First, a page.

- The Ohio Valley Electric Corporation (OVEC) is back in federal bankruptcy court this week with a demand for more than $500 million from Energy Harbor, the successor to FirstEnergy Solutions (FES), for damages it contends it has suffered and will suffer because the court allowed FES to break its long-term contract with OVEC.
- Created in the 1950s, OVEC is jointly owned and operated by utilities in Ohio and nearby states. It sells its power into the PJM market, often at a loss. FES inherited the contract from its parent FirstEnergy Corporation, and had been obligated to pay its share of expenses and buy a small portion of the electricity the company's 60-year-old coal-fired power plants generate.
- OVEC's $500 million claim came just as the Federal Energy Regulatory Commission issued an order demanding that Energy Harbor explain whether breaking the OVEC contract was necessary for its survival. FERC also invited FES opponents to weigh in. It set a schedule for arguments to be filed and said it expected to rule on the matter within 180 days.
FERC contended unsuccessfully in bankruptcy court that the OVEC contract could not be broken without considering the impact on the public. The agency, along with OVEC, said that there was a jurisdictional issue at hand as well.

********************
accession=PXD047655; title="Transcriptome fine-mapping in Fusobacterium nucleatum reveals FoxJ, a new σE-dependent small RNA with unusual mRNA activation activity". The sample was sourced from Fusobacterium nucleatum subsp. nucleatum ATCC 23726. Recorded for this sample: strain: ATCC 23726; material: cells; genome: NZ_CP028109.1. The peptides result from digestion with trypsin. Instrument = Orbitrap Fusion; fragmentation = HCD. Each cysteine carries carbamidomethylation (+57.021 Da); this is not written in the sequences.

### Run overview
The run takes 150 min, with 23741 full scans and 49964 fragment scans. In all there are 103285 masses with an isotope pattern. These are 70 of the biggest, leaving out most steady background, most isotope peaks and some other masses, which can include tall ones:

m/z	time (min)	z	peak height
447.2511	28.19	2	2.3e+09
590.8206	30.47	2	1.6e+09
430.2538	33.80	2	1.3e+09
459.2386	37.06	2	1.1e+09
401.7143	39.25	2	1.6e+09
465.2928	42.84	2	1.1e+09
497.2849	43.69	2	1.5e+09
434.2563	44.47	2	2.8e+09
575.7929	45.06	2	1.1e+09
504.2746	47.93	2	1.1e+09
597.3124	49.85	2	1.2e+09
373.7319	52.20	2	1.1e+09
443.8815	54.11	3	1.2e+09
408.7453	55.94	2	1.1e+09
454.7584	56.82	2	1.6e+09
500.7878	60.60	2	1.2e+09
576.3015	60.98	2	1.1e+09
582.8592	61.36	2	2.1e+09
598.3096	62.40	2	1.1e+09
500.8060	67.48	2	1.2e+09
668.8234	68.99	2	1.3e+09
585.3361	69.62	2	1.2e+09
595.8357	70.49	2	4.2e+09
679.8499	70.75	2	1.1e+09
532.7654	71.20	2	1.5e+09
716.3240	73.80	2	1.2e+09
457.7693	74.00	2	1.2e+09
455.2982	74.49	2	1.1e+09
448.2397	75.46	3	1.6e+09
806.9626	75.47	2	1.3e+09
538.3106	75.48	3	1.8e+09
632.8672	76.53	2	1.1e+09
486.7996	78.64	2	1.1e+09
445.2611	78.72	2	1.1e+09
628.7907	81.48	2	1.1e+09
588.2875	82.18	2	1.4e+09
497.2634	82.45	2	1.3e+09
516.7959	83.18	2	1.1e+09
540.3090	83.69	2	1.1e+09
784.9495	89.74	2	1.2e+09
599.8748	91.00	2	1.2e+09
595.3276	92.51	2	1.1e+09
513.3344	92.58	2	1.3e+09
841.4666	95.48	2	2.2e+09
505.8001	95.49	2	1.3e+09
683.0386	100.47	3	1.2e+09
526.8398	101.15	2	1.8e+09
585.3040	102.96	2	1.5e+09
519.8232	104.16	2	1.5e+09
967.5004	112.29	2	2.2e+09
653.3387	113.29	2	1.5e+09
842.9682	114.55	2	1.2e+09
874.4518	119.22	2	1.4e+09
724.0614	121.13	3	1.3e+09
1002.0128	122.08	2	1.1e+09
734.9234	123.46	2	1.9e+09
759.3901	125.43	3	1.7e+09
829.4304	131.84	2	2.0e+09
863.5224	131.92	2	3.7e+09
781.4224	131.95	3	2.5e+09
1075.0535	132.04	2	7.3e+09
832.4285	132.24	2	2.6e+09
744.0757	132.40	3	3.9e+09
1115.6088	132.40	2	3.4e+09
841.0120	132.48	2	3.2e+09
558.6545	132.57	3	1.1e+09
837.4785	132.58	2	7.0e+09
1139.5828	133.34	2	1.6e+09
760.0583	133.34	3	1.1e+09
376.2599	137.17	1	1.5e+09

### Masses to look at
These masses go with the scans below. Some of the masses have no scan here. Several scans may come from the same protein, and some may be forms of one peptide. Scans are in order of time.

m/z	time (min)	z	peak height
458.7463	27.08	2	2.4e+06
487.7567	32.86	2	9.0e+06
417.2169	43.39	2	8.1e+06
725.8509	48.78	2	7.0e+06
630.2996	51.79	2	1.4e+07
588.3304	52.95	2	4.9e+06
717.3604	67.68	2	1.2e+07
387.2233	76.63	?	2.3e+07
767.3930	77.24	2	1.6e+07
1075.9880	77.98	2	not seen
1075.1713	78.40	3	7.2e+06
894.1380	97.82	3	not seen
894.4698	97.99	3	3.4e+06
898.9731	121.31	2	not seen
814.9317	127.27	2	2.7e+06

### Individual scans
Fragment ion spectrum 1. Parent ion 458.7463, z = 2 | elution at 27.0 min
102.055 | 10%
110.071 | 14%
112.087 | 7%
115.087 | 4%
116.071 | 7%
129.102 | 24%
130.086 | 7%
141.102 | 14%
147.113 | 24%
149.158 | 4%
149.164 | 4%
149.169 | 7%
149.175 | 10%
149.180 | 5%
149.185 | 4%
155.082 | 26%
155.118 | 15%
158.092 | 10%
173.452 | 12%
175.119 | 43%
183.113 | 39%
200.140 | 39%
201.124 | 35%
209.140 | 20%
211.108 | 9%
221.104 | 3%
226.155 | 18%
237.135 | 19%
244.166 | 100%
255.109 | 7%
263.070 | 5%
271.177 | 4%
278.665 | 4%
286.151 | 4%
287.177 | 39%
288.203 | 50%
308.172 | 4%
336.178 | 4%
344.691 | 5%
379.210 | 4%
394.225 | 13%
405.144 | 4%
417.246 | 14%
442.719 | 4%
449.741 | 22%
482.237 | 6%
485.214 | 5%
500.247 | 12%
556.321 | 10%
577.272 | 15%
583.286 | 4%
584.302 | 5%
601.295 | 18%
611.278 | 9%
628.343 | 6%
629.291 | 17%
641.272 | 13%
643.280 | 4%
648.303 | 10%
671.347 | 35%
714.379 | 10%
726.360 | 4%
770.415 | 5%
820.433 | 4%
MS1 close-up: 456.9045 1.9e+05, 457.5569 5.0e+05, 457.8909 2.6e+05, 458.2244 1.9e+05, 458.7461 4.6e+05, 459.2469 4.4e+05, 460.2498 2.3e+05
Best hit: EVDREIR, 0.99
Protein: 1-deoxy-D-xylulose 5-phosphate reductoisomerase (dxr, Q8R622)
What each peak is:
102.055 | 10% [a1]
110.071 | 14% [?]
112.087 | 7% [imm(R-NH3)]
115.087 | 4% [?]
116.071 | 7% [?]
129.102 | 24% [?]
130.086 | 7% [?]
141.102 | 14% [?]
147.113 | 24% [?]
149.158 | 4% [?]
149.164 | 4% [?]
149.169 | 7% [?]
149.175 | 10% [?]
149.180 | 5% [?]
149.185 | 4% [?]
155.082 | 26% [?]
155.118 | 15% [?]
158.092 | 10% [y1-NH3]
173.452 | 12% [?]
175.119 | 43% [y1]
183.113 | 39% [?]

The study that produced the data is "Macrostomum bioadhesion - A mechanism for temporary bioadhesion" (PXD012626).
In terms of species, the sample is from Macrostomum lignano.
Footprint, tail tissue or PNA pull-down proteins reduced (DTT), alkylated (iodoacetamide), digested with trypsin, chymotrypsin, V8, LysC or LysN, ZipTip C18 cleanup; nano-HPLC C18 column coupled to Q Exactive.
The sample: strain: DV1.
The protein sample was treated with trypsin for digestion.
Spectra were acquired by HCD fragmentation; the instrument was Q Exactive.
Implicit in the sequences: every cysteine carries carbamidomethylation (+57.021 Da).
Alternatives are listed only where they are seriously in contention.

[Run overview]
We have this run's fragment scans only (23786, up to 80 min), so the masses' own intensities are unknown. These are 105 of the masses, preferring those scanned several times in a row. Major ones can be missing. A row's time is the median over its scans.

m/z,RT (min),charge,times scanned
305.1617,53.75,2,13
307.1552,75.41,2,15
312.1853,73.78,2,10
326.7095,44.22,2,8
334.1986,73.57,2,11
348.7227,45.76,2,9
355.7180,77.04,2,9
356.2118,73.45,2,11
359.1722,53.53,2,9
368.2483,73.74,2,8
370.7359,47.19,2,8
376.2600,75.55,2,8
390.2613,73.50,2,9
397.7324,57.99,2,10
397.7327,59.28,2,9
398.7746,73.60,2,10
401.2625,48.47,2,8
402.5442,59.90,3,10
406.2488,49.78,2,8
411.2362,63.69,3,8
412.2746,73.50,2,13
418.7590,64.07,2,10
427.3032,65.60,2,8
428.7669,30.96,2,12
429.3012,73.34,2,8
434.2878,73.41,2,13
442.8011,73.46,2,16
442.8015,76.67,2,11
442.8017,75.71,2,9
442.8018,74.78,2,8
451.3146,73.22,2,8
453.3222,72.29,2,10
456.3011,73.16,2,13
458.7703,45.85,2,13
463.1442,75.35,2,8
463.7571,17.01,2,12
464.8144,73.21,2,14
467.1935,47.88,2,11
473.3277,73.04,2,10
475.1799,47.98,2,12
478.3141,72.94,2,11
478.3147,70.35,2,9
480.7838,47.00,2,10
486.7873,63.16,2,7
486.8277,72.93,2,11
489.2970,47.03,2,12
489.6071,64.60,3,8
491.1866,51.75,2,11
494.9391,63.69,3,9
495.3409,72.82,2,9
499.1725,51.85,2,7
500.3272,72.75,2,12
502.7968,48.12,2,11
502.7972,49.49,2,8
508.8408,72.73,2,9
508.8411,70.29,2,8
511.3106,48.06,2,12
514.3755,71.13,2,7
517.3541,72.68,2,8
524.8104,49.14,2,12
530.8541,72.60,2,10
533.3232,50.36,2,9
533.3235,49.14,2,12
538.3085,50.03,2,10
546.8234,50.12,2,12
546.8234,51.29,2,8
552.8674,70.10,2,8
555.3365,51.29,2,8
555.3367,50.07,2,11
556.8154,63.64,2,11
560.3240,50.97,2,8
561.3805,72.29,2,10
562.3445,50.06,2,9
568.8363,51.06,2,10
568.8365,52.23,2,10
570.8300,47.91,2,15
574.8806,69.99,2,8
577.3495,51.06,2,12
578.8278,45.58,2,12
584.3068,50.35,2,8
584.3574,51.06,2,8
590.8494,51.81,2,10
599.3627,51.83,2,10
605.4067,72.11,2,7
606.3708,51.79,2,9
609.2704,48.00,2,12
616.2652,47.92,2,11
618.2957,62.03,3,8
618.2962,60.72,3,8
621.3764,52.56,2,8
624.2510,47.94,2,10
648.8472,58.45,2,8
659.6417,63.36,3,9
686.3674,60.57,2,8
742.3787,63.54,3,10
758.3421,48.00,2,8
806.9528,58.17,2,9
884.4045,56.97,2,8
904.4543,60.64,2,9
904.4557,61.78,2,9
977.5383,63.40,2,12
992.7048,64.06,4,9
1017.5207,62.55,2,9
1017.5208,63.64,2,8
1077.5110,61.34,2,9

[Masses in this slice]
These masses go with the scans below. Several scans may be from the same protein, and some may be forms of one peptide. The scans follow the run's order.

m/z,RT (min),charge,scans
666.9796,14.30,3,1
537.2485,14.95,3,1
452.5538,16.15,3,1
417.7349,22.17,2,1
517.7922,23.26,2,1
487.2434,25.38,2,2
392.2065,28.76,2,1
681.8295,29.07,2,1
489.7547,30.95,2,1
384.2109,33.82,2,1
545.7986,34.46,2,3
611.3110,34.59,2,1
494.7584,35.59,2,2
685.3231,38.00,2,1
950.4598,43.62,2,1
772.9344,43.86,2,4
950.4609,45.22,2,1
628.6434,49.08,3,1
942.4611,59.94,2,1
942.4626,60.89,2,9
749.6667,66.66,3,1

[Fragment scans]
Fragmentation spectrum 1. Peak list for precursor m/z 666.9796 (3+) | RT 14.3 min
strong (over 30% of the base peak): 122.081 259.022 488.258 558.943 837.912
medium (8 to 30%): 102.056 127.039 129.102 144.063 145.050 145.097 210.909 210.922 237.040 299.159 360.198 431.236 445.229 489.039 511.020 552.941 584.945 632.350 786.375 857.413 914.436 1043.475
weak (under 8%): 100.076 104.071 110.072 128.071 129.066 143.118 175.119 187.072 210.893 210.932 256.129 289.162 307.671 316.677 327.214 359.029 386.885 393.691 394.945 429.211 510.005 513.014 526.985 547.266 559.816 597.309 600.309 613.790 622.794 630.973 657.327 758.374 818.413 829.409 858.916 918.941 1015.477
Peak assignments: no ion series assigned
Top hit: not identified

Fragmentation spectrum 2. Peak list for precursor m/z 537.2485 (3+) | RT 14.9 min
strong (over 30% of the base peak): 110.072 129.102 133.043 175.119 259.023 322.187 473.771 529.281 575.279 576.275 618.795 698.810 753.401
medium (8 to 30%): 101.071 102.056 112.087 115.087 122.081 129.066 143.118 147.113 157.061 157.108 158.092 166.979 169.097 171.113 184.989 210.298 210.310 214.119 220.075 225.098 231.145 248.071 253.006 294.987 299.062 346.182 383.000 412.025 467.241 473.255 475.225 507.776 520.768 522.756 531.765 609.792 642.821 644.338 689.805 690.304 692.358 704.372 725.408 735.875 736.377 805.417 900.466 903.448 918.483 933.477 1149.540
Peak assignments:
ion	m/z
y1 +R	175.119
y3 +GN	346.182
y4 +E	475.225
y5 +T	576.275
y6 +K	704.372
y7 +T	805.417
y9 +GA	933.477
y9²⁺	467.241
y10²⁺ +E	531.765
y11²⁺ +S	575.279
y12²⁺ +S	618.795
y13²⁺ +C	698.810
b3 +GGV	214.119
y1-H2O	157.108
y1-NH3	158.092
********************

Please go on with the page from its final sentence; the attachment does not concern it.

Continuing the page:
They argued that the bankruptcy court had to consider the public interest in forcing FES to keep the contract — which had been approved by FERC in the first place. They argued that the court could not treat the contract as just another business contract.
The bankruptcy court disagreed and allowed FES to break the contract. FERC, OVEC and others with similar contracts appealed to the U.S. Circuit Court of Appeals for the Sixth Circuit. The appellate court ruled that the bankruptcy court had jurisdiction but that it should have considered FERC's arguments rather than deciding the issue strictly as a business matter.
The bankruptcy court has yet to set a new hearing and is expected to wait for the outcome of the new case FERC created this week.